For more than 1,300 years the site of Gloucester Cathedral, in the south west of England, has been a place of continuous worship. Rich in history, it is home to the tomb of King Edward II, who died in 1327. Now, it has become one of the oldest cathedrals in the world to have solar panels.
"The Church of England… has a campaign which is called Shrinking the Footprint, and it's a very ambitious campaign to reduce carbon emissions throughout the Church by 80 percent by 2050," Anne Cranston, Project Pilgrim manager at Gloucester Cathedral, told CNBC in a phone interview.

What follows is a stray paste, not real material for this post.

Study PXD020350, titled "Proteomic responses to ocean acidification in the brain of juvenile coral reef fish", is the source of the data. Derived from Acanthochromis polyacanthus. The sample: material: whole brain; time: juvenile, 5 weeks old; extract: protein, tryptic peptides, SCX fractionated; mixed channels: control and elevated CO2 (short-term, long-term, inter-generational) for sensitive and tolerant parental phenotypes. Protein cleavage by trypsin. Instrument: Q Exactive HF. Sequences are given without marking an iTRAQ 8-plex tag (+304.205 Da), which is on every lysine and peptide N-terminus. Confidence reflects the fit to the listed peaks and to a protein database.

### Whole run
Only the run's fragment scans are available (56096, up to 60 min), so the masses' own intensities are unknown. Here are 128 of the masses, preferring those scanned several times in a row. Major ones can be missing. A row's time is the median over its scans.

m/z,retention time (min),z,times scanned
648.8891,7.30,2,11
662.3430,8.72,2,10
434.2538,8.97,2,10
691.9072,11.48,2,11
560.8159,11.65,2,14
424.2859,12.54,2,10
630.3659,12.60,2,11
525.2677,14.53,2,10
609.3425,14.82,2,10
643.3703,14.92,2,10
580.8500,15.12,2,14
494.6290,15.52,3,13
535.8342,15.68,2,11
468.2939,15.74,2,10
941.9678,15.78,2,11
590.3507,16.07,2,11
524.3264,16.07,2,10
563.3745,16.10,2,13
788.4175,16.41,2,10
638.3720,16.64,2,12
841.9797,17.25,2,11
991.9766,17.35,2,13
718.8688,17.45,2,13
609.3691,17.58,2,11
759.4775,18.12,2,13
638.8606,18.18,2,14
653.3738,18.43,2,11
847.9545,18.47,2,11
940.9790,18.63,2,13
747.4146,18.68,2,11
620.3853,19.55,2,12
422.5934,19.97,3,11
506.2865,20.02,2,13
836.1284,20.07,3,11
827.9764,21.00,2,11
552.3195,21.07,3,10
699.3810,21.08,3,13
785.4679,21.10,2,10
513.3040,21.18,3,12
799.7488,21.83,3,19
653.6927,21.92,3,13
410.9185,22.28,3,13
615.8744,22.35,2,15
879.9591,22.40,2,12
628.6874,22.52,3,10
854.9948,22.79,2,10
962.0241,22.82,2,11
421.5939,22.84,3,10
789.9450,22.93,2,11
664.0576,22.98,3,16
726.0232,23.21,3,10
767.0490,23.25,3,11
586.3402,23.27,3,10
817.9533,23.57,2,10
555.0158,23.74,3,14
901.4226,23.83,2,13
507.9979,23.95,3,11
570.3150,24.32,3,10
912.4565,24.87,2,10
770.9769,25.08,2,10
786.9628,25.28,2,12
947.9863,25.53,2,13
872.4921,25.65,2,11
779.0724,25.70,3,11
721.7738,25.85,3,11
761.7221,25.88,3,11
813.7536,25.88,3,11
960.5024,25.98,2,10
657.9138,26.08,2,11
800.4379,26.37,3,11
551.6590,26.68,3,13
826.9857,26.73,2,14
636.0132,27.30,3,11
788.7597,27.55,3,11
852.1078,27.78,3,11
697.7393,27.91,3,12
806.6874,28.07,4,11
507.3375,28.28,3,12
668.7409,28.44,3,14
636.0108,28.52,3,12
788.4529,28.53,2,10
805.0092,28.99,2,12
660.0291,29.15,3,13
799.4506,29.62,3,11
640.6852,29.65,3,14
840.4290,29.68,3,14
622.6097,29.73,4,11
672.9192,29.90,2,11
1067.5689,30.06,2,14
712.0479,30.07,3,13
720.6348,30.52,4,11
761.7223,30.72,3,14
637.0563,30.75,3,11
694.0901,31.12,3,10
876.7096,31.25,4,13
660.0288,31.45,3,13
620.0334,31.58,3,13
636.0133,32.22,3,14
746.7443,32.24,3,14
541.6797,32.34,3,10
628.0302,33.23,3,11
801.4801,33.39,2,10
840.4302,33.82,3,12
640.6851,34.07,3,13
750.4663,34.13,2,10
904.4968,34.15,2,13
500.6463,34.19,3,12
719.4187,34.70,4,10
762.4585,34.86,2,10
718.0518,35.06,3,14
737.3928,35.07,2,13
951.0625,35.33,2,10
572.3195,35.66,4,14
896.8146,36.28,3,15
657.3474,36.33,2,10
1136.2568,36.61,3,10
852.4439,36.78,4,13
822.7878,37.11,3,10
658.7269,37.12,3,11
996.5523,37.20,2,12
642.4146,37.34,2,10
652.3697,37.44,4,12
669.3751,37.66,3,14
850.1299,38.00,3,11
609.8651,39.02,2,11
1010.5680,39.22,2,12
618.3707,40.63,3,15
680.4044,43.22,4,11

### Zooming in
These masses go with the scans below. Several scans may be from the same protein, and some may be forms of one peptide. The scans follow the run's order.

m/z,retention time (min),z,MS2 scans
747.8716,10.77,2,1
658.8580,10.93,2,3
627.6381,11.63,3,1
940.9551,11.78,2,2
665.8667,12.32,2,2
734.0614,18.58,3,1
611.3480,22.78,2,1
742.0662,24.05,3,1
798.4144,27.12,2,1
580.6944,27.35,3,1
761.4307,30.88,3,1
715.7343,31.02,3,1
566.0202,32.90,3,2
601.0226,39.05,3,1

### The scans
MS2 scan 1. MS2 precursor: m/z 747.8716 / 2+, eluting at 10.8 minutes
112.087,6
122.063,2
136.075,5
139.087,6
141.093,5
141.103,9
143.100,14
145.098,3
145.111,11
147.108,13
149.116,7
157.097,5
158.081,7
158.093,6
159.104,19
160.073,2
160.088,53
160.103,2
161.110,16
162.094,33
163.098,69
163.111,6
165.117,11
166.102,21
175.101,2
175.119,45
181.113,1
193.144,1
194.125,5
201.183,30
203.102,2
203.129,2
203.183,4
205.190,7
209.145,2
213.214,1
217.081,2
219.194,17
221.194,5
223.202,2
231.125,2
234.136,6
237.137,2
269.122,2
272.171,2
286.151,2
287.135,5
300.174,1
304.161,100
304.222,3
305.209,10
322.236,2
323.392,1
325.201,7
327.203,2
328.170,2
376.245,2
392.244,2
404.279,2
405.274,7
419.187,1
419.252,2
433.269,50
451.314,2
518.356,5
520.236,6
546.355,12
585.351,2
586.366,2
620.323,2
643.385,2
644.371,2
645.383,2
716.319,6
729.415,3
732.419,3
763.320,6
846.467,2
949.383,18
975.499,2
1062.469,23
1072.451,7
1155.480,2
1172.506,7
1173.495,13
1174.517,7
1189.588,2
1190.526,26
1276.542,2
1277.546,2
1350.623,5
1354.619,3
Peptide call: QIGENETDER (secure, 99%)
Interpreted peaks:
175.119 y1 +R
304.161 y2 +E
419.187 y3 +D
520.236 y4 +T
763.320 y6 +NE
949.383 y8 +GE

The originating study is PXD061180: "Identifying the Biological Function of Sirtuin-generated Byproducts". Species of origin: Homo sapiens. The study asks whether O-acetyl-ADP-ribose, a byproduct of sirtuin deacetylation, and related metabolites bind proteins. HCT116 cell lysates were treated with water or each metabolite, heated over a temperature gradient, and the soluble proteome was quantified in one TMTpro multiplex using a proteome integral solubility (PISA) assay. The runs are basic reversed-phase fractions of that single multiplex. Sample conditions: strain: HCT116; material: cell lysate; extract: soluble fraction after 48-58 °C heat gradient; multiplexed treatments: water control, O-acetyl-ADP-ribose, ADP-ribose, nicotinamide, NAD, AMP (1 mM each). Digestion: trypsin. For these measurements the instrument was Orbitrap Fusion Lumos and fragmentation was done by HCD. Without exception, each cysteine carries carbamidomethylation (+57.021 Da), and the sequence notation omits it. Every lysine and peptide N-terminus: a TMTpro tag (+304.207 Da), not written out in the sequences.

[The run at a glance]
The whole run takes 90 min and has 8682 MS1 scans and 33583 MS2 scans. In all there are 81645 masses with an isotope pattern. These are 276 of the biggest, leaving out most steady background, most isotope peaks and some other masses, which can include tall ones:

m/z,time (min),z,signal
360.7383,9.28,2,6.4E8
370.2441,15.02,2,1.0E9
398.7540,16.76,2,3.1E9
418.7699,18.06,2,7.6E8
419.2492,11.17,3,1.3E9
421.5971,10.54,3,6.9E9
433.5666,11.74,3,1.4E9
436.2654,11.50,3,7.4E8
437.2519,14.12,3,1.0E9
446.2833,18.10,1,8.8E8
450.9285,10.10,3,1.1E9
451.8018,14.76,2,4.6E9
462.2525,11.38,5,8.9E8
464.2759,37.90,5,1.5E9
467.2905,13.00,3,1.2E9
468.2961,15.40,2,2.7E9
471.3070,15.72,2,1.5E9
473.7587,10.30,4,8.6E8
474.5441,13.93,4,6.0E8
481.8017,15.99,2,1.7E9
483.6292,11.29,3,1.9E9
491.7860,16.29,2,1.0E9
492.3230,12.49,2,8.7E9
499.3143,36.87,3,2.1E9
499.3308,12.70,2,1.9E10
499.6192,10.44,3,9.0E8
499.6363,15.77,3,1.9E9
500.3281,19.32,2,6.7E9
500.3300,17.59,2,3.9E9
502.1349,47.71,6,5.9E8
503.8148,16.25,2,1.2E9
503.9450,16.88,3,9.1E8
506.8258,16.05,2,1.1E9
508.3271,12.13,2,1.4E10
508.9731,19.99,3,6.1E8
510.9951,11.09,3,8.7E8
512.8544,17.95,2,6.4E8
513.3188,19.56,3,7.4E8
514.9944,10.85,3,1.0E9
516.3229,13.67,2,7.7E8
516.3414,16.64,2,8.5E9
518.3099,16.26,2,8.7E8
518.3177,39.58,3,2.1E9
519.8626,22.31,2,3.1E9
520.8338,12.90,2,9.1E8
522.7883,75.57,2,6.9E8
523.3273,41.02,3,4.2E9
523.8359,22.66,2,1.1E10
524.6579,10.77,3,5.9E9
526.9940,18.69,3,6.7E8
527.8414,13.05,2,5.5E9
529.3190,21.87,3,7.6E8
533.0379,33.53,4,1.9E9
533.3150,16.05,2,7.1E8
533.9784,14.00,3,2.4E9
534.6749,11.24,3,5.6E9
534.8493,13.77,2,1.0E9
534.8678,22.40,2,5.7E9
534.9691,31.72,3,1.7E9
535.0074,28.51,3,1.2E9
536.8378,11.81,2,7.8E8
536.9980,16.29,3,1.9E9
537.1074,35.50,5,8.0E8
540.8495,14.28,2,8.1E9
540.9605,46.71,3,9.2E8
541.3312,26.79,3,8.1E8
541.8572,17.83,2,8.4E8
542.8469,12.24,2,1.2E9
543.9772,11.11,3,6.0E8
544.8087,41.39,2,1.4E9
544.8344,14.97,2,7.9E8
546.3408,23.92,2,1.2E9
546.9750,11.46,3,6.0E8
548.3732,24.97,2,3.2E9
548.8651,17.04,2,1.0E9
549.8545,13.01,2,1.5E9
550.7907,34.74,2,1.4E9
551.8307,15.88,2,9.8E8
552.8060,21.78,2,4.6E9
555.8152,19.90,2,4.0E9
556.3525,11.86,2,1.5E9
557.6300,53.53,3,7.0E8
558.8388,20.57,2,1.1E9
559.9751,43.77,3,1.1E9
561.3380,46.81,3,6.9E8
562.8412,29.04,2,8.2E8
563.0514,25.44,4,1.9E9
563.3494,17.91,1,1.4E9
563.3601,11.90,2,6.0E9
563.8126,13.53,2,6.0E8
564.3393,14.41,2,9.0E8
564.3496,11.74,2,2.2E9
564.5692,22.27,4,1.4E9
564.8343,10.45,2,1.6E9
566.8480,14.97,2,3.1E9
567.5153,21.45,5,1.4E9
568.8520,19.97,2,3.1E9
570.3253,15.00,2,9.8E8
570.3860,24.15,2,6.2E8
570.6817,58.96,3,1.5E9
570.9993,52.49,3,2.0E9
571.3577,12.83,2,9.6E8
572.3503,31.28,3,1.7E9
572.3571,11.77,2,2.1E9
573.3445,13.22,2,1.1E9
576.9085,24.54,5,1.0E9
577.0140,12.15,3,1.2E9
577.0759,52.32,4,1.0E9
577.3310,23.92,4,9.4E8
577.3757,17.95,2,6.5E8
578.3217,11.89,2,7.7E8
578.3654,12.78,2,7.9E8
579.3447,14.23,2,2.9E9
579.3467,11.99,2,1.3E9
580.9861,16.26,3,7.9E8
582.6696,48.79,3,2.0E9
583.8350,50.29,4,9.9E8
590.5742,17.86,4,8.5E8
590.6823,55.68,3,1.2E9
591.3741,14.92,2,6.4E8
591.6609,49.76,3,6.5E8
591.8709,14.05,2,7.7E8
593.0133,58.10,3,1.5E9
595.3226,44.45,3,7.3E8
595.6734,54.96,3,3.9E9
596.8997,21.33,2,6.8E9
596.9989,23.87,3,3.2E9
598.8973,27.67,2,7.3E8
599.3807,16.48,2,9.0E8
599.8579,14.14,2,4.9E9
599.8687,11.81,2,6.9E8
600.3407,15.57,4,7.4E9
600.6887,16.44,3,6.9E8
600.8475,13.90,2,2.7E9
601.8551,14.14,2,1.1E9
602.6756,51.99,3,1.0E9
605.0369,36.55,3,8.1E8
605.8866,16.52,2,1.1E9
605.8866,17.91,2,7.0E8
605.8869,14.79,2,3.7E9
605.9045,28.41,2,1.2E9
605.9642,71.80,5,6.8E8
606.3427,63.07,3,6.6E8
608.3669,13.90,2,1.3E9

Commenting on the Shrinking the Footprint project, the Bishop of London, Richard Chartres, has previously said that the Church is "committed to mitigate the effects of climate change which will fall disproportionately on the poor and vulnerable in the world."
Solar power is becoming an increasingly important part of the planet's energy mix. In the U.S., for example, data from GTM Research and the Solar Energy Industries Association has shown that the solar industry there installed 7,286 megawatts of solar power in 2015, an increase of over 1,000 megawatts of solar photovoltaic installations compared to 2014.
Back in Gloucester, Cranston explained why solar was seen as a viable way of making the Cathedral a beacon for clean energy.